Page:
Iran President Missing After Helicopter Crash

Iranian President Ebrahim Raisi — often seen as a potential successor to Supreme Leader Ayatollah Ali Khamenei — is missing after his helicopter went down in the northwest of the country on Sunday, officials said.
Vice President Mohsen Mansouri said contact was made with one of the helicopter passengers and one of the flight crew after the accident, although connection had frequently been interrupted.
Rescuers are unable to fly over the mountainous area of dense woods and steep valleys because of thick fog, so search parties are going out by foot, helped by dogs, drones and European Union satellites.
State media reported Raisi’s helicopter needed to make a “hard landing” and was involved in an incident close to the city of Jolfa, on Iran’s northwestern border with Azerbaijan. Iran’s Foreign Minister Hossein Amir-Abdollahian was also reportedly on board the aircraft.
A hardline cleric and former head of the judiciary — a key center of conservative power — Raisi had been regularly mentioned as a potential successor to the 85-year-old Khamenei. If Raisi were to die, Khamenei’s son, Mojtaba, would likely be increasingly mentioned as frontrunner for the country’s top job.
Raisi, 63, was returning from a visit to the Azerbaijan border, where he met with President Ilham Aliyev. The pair cut the ribbon on a major dam along their shared border.
On Sunday evening, Aliyev issued a statement saying he was “deeply troubled” by the news. “As a neighbor, friend, and brotherly country, the Republic of Azerbaijan stands ready to offer any assistance needed.”
Speaking to the official IRNA news agency, emergency services ministry spokesman Babak Yektaparast said rescuers had been unable to reach the crash site by helicopter because of the weather. A convoy of eight ambulances has been dispatched, accompanied by doctors and paramedics, he added.
Interior Minister Ahmad Vahidi told Iranian media that “relief groups are moving toward the area, but due to fog and bad weather it may take some time to reach the scene of the accident.”
Iran’s state-run IRINN news service reported that the crash site was located on rough, rocky terrain with 70-meter boulders blocking the path.
In an effort to help locate the stricken helicopter, the EU has activated its Copernicus emergency satellite mapping network, the bloc’s crisis management commissioner, Janez Lenarčič, has confirmed.
European Commission President Charles Michel said the bloc’s countries and partners were “monitoring the situation closely” given the condition of those on board the helicopter is “not yet clear.”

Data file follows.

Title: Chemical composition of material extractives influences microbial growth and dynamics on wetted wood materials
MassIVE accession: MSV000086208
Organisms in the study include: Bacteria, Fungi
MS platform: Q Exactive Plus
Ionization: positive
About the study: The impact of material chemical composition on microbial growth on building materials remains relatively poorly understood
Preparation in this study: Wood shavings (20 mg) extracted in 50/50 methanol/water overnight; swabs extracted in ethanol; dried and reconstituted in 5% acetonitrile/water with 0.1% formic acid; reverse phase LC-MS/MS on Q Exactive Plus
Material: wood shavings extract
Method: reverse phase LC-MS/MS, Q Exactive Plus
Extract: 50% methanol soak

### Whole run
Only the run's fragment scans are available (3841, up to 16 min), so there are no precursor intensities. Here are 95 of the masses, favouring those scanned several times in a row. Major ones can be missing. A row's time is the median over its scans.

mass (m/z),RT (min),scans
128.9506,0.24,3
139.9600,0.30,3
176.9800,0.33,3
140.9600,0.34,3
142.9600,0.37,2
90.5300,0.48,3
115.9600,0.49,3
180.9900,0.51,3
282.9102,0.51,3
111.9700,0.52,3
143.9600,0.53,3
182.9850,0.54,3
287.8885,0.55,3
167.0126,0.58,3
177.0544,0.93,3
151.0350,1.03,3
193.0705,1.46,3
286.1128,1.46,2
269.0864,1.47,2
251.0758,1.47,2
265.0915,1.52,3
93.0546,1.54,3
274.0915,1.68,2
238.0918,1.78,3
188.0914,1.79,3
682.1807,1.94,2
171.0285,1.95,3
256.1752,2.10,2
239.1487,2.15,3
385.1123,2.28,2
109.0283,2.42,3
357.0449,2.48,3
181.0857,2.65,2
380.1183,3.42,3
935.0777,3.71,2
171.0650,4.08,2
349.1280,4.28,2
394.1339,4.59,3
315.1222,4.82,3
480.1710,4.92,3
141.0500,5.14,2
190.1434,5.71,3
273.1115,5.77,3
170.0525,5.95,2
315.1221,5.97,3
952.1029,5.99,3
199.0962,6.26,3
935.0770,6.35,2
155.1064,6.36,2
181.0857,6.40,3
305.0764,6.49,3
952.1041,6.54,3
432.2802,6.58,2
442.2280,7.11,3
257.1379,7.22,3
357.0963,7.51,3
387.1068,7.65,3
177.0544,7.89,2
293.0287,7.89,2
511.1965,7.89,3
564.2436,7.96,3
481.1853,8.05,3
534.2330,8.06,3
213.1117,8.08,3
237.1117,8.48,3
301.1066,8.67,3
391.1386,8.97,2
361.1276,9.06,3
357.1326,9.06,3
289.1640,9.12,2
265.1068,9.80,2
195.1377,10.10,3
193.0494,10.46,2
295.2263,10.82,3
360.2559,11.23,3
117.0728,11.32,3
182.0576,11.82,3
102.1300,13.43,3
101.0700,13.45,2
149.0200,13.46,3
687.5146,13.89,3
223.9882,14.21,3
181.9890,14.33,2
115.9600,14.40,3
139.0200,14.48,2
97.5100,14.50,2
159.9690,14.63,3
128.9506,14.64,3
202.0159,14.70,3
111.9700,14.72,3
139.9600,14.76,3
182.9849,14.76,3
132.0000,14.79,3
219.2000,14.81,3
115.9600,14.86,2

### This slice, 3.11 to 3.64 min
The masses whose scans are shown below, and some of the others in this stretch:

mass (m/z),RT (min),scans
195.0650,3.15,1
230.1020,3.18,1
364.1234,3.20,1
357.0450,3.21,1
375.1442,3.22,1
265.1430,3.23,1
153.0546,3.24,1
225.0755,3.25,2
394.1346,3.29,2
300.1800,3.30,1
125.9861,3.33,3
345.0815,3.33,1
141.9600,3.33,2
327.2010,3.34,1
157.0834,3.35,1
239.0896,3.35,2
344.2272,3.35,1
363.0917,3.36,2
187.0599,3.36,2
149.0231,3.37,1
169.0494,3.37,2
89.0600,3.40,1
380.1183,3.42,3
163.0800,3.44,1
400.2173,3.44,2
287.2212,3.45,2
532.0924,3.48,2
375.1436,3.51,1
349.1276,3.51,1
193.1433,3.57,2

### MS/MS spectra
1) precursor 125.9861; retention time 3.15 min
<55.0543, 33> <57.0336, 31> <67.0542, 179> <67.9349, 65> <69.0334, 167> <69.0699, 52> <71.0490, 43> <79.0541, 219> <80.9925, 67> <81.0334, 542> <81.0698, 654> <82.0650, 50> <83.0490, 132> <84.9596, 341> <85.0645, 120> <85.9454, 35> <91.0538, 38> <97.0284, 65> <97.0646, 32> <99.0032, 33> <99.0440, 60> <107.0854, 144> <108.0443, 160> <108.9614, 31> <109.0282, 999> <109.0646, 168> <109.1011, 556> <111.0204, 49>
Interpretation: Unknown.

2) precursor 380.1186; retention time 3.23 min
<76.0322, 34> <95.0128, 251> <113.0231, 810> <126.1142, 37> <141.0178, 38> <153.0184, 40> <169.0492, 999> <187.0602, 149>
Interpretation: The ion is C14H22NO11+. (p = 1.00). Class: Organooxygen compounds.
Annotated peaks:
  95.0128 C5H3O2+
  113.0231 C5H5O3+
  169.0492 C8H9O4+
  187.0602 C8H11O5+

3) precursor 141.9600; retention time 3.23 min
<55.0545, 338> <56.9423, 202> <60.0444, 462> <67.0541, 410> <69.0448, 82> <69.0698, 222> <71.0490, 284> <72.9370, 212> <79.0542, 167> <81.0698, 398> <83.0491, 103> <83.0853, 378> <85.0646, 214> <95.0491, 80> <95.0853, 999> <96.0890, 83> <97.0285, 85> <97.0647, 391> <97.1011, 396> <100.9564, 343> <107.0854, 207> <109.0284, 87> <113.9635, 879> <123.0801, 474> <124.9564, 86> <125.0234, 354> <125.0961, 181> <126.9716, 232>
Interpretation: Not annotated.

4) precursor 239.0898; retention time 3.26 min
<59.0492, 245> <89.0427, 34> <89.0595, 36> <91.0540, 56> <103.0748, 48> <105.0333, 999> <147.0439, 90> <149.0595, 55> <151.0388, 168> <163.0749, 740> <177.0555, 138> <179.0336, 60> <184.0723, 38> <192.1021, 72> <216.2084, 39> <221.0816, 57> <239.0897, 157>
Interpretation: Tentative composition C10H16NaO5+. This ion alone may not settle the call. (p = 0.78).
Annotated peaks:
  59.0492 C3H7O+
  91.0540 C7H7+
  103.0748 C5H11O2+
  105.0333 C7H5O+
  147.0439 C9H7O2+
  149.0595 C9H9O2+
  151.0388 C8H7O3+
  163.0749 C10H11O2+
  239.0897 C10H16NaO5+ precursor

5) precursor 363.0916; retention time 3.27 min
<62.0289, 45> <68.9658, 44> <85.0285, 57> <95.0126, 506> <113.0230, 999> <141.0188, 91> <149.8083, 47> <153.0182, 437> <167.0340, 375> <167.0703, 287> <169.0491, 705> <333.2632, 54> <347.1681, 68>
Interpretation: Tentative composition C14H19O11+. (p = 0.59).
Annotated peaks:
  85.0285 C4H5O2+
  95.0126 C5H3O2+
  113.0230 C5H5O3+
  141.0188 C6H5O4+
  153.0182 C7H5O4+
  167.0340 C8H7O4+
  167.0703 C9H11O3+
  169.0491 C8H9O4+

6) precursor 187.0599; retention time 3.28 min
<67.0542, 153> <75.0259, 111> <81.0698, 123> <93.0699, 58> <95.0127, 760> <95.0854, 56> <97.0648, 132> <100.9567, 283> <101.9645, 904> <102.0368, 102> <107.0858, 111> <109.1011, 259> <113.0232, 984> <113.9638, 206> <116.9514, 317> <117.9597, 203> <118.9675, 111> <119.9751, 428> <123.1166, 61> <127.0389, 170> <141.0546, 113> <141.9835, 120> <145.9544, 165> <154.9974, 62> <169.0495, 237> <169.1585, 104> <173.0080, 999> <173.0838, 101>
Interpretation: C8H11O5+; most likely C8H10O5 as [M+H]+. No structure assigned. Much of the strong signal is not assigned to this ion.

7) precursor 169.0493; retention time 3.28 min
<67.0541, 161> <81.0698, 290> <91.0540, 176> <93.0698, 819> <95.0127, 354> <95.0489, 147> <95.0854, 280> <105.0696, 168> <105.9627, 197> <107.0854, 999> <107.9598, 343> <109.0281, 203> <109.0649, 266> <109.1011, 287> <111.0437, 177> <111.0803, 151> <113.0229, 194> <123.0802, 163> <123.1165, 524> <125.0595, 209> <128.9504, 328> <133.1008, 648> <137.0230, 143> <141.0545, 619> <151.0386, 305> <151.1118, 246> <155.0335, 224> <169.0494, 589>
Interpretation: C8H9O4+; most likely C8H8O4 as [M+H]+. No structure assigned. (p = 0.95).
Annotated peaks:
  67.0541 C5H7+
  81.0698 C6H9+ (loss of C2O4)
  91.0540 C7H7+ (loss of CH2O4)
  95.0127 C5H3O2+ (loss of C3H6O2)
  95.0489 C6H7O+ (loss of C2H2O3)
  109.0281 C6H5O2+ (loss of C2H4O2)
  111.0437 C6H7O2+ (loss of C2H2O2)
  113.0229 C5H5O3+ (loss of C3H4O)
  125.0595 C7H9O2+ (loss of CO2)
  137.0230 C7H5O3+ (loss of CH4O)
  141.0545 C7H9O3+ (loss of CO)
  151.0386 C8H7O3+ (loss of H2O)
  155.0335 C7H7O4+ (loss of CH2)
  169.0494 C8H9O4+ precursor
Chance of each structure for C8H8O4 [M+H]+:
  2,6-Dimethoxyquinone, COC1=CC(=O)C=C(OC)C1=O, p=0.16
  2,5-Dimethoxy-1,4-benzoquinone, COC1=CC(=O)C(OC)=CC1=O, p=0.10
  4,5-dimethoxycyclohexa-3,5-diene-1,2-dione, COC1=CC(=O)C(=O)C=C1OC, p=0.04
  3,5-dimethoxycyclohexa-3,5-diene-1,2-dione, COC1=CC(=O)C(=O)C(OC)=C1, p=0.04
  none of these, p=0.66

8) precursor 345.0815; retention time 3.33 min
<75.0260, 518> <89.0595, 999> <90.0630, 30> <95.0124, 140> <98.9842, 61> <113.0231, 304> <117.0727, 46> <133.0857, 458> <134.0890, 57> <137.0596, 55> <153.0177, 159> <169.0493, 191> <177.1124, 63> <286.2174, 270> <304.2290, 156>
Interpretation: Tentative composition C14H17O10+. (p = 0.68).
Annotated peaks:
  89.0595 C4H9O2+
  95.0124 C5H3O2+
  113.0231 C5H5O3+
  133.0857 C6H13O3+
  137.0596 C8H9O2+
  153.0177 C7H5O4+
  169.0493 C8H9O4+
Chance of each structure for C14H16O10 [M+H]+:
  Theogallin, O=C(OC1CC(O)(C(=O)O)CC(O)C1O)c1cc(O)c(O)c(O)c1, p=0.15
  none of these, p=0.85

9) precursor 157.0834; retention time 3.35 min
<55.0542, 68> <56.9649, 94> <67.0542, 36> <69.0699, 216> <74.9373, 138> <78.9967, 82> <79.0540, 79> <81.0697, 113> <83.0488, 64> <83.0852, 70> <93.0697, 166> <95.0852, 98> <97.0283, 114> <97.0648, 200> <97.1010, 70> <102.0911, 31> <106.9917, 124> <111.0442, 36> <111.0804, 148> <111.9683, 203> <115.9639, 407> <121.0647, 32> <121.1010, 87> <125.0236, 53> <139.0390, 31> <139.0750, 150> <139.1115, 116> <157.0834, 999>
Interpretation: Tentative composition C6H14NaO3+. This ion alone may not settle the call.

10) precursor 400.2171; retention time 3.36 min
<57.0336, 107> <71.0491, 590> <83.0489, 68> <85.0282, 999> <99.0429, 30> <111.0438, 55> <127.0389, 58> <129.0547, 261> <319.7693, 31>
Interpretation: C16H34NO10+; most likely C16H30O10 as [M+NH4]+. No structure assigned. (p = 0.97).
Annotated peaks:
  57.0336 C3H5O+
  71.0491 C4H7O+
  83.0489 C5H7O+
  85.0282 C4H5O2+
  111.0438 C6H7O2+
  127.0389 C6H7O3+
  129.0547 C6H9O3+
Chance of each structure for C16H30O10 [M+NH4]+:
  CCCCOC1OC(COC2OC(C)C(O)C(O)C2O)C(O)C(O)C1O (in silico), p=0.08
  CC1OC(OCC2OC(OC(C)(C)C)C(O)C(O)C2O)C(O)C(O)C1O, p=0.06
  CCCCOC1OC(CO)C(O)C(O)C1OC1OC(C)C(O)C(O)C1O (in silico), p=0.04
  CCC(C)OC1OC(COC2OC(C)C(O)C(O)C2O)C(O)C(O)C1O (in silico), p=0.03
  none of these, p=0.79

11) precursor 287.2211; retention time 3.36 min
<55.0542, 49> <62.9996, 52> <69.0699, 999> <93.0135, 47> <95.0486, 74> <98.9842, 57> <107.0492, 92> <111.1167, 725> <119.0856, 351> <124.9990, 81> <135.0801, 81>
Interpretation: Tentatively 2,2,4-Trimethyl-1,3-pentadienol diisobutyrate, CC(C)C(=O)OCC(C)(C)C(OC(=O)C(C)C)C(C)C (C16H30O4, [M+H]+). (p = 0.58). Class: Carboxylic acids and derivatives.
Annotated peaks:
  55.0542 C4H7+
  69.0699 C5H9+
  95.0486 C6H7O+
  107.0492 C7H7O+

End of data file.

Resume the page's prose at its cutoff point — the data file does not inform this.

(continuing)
Senior Iranian officials have met to discuss the incident and spokesperson Ali Bahadri Jahromi said in a statement. Executive Vice President Mohammad Mokhber has left Tehran for the northwestern city of Tabriz, closer to the crash site, he added.
Reacting to the news, European Commission President Charles Michel said the bloc’s member states and partners were “monitoring the situation closely” given the condition of those on board the helicopter is “not yet clear.”
Speaking to Reuters, an unnamed Iranian official said that the lives of Raisi and Abdollahian could be at risk. “We are still hopeful, but information coming from the crash site is very concerning,” the official said. A story posted to Raisi’s official Instagram account asks Iranians to pray for him.
Further details are yet to be published and local media have issued a series of contradictory statements. Iran’s IRIB broadcaster reported that fears are growing that the incident is “serious” and that “there is a high possibility of injuries.”
Iran’s foreign policy is increasingly belligerent, with its leaders repeatedly threatening all-out war against Israel since the start of the Israel-Hamas conflict in Gaza and providing weaponry and political support to Russia. Last month, Iran launched a wave of drones against Tel Aviv and Jerusalem in what it said was revenge for a strike on its consulate in Syria that killed two top Revolutionary Guards commanders.
Iran’s government has also faced widespread protests, including those by the “Women, Life Freedom” movement after 22-year-old Mahsa Amini died in hospital after being arrested by the country’s morality police for not wearing her mandatory hijab in line with official standards. Public outrage saw tens of thousands take to the streets, creating an unprecedented crisis for Raisi’s theocratic government. Iran’s Human Rights Activists News Agency reported more than 500 demonstrators had been killed as part of a brutal police crackdown.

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